The CPC Seminar Series takes place between October and June, all seminars are free to attend and no registration is required. If you would like to present please contact email@example.com.
26th May 2016 1pm, Ladywell House, Edinburgh, Room 1/G/8
Dr Stephen Jivraj, University College London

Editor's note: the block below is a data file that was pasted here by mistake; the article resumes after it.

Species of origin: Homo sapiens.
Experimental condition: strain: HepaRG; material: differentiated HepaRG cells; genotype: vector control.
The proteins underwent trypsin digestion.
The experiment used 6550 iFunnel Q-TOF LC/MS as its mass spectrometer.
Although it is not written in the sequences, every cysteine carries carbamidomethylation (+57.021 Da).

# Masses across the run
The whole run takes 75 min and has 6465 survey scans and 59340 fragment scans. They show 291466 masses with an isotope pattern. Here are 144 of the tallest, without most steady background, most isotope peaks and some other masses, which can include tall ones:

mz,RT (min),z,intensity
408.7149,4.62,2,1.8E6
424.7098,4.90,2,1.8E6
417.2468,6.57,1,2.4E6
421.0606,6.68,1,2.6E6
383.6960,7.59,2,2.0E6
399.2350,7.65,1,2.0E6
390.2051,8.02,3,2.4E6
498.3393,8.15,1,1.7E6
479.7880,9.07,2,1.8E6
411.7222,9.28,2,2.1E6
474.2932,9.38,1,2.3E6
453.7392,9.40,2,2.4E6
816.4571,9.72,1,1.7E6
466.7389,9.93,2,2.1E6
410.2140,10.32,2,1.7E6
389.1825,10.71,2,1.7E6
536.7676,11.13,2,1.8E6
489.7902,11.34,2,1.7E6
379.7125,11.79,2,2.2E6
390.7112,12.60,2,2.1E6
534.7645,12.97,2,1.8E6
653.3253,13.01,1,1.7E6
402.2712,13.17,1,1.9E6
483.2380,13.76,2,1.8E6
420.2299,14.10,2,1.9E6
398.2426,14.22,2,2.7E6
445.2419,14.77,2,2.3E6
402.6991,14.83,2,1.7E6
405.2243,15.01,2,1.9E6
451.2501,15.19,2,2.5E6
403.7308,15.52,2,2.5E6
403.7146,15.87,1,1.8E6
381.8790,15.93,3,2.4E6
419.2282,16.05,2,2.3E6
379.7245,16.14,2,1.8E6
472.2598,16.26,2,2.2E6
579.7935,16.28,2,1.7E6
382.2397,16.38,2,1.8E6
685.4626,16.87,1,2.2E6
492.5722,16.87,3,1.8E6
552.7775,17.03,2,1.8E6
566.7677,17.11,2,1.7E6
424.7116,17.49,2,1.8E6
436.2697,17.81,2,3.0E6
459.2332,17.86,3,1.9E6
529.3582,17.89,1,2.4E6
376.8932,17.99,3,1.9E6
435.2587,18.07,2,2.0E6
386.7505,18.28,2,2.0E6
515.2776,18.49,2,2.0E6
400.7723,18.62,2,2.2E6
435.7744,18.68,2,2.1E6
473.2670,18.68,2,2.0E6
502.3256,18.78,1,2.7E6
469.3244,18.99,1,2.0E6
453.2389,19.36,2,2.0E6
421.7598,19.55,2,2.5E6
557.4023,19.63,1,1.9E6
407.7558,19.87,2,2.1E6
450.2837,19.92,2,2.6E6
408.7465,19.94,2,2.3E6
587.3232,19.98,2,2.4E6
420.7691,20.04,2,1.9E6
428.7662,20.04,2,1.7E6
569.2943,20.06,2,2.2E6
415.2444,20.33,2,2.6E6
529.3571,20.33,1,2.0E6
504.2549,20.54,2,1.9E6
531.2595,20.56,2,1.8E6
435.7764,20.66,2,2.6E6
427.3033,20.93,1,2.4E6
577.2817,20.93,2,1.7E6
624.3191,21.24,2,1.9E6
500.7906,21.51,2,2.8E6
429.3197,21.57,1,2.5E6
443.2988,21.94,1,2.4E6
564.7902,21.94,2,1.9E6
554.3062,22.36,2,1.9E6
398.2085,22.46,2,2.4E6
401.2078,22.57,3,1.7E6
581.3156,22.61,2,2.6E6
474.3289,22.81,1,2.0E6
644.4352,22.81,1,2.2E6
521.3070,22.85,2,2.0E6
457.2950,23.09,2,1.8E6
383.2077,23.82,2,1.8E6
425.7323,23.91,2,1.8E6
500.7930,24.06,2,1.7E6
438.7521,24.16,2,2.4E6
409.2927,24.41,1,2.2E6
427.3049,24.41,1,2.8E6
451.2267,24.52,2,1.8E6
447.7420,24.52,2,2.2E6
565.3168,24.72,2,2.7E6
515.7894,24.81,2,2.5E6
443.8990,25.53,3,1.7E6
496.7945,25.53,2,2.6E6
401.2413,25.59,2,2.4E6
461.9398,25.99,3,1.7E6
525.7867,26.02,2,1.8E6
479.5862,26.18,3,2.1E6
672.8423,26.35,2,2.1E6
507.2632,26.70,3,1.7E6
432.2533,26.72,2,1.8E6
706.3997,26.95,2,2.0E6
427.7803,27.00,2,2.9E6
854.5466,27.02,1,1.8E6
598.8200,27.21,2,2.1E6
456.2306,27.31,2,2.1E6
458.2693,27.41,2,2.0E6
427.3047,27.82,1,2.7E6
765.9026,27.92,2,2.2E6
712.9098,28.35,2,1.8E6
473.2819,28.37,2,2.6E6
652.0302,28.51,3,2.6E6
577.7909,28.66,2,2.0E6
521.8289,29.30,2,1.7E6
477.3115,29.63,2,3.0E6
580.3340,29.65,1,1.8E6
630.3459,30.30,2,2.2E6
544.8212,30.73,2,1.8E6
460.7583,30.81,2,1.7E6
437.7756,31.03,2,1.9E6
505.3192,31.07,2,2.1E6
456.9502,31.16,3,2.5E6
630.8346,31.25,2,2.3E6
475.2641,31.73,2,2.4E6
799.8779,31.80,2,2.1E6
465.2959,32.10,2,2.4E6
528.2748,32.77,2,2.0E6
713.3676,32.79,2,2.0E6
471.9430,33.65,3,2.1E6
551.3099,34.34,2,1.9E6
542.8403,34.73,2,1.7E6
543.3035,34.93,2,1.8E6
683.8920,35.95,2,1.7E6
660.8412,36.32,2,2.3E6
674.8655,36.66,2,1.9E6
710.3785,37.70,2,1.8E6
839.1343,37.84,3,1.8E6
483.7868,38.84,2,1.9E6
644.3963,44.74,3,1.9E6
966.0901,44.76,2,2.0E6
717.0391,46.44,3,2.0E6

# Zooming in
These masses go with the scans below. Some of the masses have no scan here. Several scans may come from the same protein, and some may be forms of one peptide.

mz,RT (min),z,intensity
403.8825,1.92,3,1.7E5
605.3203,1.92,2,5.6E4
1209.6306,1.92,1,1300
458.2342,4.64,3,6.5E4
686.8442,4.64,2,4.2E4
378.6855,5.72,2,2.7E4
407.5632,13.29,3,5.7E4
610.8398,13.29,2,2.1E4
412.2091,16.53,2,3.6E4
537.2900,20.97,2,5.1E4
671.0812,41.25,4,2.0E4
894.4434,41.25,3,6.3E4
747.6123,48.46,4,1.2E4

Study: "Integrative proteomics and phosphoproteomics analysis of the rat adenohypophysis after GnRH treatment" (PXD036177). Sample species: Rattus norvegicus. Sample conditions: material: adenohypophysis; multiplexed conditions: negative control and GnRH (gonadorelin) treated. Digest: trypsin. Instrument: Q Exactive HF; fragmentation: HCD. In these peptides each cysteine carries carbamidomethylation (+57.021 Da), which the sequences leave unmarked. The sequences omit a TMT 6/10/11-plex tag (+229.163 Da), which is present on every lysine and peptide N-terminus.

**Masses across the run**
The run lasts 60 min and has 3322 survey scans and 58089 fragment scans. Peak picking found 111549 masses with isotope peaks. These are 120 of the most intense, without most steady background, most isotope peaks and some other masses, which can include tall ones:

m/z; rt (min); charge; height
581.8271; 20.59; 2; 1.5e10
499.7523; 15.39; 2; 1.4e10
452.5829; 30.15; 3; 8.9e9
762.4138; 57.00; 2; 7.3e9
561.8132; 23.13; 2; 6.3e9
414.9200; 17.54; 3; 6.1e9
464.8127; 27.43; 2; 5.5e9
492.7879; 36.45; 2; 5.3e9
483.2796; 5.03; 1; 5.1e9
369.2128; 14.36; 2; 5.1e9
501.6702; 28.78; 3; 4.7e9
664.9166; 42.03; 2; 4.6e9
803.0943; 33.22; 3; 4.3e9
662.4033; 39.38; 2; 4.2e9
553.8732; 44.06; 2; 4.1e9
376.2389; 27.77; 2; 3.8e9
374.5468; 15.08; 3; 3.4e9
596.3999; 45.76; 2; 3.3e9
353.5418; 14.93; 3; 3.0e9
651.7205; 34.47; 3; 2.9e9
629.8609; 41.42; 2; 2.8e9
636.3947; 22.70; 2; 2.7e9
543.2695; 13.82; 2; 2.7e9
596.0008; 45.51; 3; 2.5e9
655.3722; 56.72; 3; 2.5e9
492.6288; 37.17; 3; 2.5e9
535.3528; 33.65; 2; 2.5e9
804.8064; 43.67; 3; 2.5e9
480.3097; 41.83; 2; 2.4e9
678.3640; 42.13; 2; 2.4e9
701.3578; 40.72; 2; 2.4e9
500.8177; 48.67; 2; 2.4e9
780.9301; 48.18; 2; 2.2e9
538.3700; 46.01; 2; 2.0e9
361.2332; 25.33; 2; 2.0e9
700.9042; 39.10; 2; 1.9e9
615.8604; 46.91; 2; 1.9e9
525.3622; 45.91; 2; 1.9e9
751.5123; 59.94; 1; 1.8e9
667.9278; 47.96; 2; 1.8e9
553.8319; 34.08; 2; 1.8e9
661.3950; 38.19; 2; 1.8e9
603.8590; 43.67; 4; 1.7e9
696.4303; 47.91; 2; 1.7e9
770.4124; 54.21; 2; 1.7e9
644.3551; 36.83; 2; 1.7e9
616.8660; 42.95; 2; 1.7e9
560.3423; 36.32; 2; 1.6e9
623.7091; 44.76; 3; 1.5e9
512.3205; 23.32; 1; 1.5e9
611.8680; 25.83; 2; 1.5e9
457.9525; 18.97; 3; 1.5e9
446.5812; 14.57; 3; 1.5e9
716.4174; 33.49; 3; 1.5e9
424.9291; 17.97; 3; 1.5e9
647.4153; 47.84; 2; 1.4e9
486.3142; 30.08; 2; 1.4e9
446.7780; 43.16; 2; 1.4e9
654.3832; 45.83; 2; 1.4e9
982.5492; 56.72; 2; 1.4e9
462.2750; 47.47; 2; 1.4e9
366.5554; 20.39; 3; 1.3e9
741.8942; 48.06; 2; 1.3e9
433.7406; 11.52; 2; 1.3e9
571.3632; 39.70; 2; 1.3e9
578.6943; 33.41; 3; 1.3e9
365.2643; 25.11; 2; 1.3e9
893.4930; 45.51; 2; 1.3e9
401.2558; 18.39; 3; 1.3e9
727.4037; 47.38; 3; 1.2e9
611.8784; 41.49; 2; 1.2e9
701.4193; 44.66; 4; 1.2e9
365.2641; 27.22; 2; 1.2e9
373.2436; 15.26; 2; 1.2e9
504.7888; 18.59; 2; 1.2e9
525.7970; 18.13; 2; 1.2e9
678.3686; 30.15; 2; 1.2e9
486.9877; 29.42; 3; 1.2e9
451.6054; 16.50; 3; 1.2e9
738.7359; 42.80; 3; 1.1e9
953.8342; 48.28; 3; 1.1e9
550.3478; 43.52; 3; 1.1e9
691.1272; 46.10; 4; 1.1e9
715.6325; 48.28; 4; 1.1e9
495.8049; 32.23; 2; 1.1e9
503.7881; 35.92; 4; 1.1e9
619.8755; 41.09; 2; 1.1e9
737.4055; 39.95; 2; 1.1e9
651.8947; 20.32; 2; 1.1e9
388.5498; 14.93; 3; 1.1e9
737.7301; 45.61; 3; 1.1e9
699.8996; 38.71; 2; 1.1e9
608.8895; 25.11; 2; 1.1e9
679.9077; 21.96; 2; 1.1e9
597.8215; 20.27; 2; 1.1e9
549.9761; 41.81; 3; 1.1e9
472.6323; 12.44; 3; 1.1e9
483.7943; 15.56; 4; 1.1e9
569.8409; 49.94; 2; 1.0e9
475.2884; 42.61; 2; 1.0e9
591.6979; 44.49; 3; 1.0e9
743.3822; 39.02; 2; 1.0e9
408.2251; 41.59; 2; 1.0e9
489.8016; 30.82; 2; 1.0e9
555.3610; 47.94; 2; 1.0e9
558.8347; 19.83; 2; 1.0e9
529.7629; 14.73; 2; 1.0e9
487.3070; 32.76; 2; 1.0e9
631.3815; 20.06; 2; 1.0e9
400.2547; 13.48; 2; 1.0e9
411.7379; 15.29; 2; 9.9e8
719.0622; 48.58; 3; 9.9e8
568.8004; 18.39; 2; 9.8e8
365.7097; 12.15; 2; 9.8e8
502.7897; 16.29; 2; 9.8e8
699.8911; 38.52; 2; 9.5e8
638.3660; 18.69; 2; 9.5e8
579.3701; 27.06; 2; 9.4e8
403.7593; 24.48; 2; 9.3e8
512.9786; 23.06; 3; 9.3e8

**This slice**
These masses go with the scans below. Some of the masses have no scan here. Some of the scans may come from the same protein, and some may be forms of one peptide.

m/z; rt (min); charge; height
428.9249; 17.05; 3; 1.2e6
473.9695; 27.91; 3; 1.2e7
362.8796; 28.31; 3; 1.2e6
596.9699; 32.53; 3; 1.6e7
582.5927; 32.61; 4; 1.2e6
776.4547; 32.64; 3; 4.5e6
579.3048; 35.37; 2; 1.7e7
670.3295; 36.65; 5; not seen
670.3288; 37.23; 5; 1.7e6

Despite improvements in life expectancy in many countries, there is uncertainty whether increase in years of healthy life expectancy has kept pace. This paper explores whether there is empirical support for the expansion of morbidity hypothesis using a range of subjective and objective health outcomes for English post war born cohorts. Repeated annual cross-sections are taken from the Health Survey for England, 1993-2013. Synthetic cohorts born between 1945 and 1980 are compared at the same age using logistic regression. The models are stratified by gender, and control for age, education and interaction terms in three steps. We find that younger post-war birth cohorts have poorer or similar health at the same age according to self-assessed general health, diagnosed hypertension (in men only), diagnosed and clinical diabetes, coronary heart disease (in men only) and BMI. The gaps within post-war birth cohorts are widening between social groups, especially in women. Our findings lend support to the expansion of morbidity hypothesis and point to an increased future demand for certain healthcare services at younger ages and from those groups who are least able to help themselves. This will have notable implications for public healthcare providers as the current working age population enters retirement.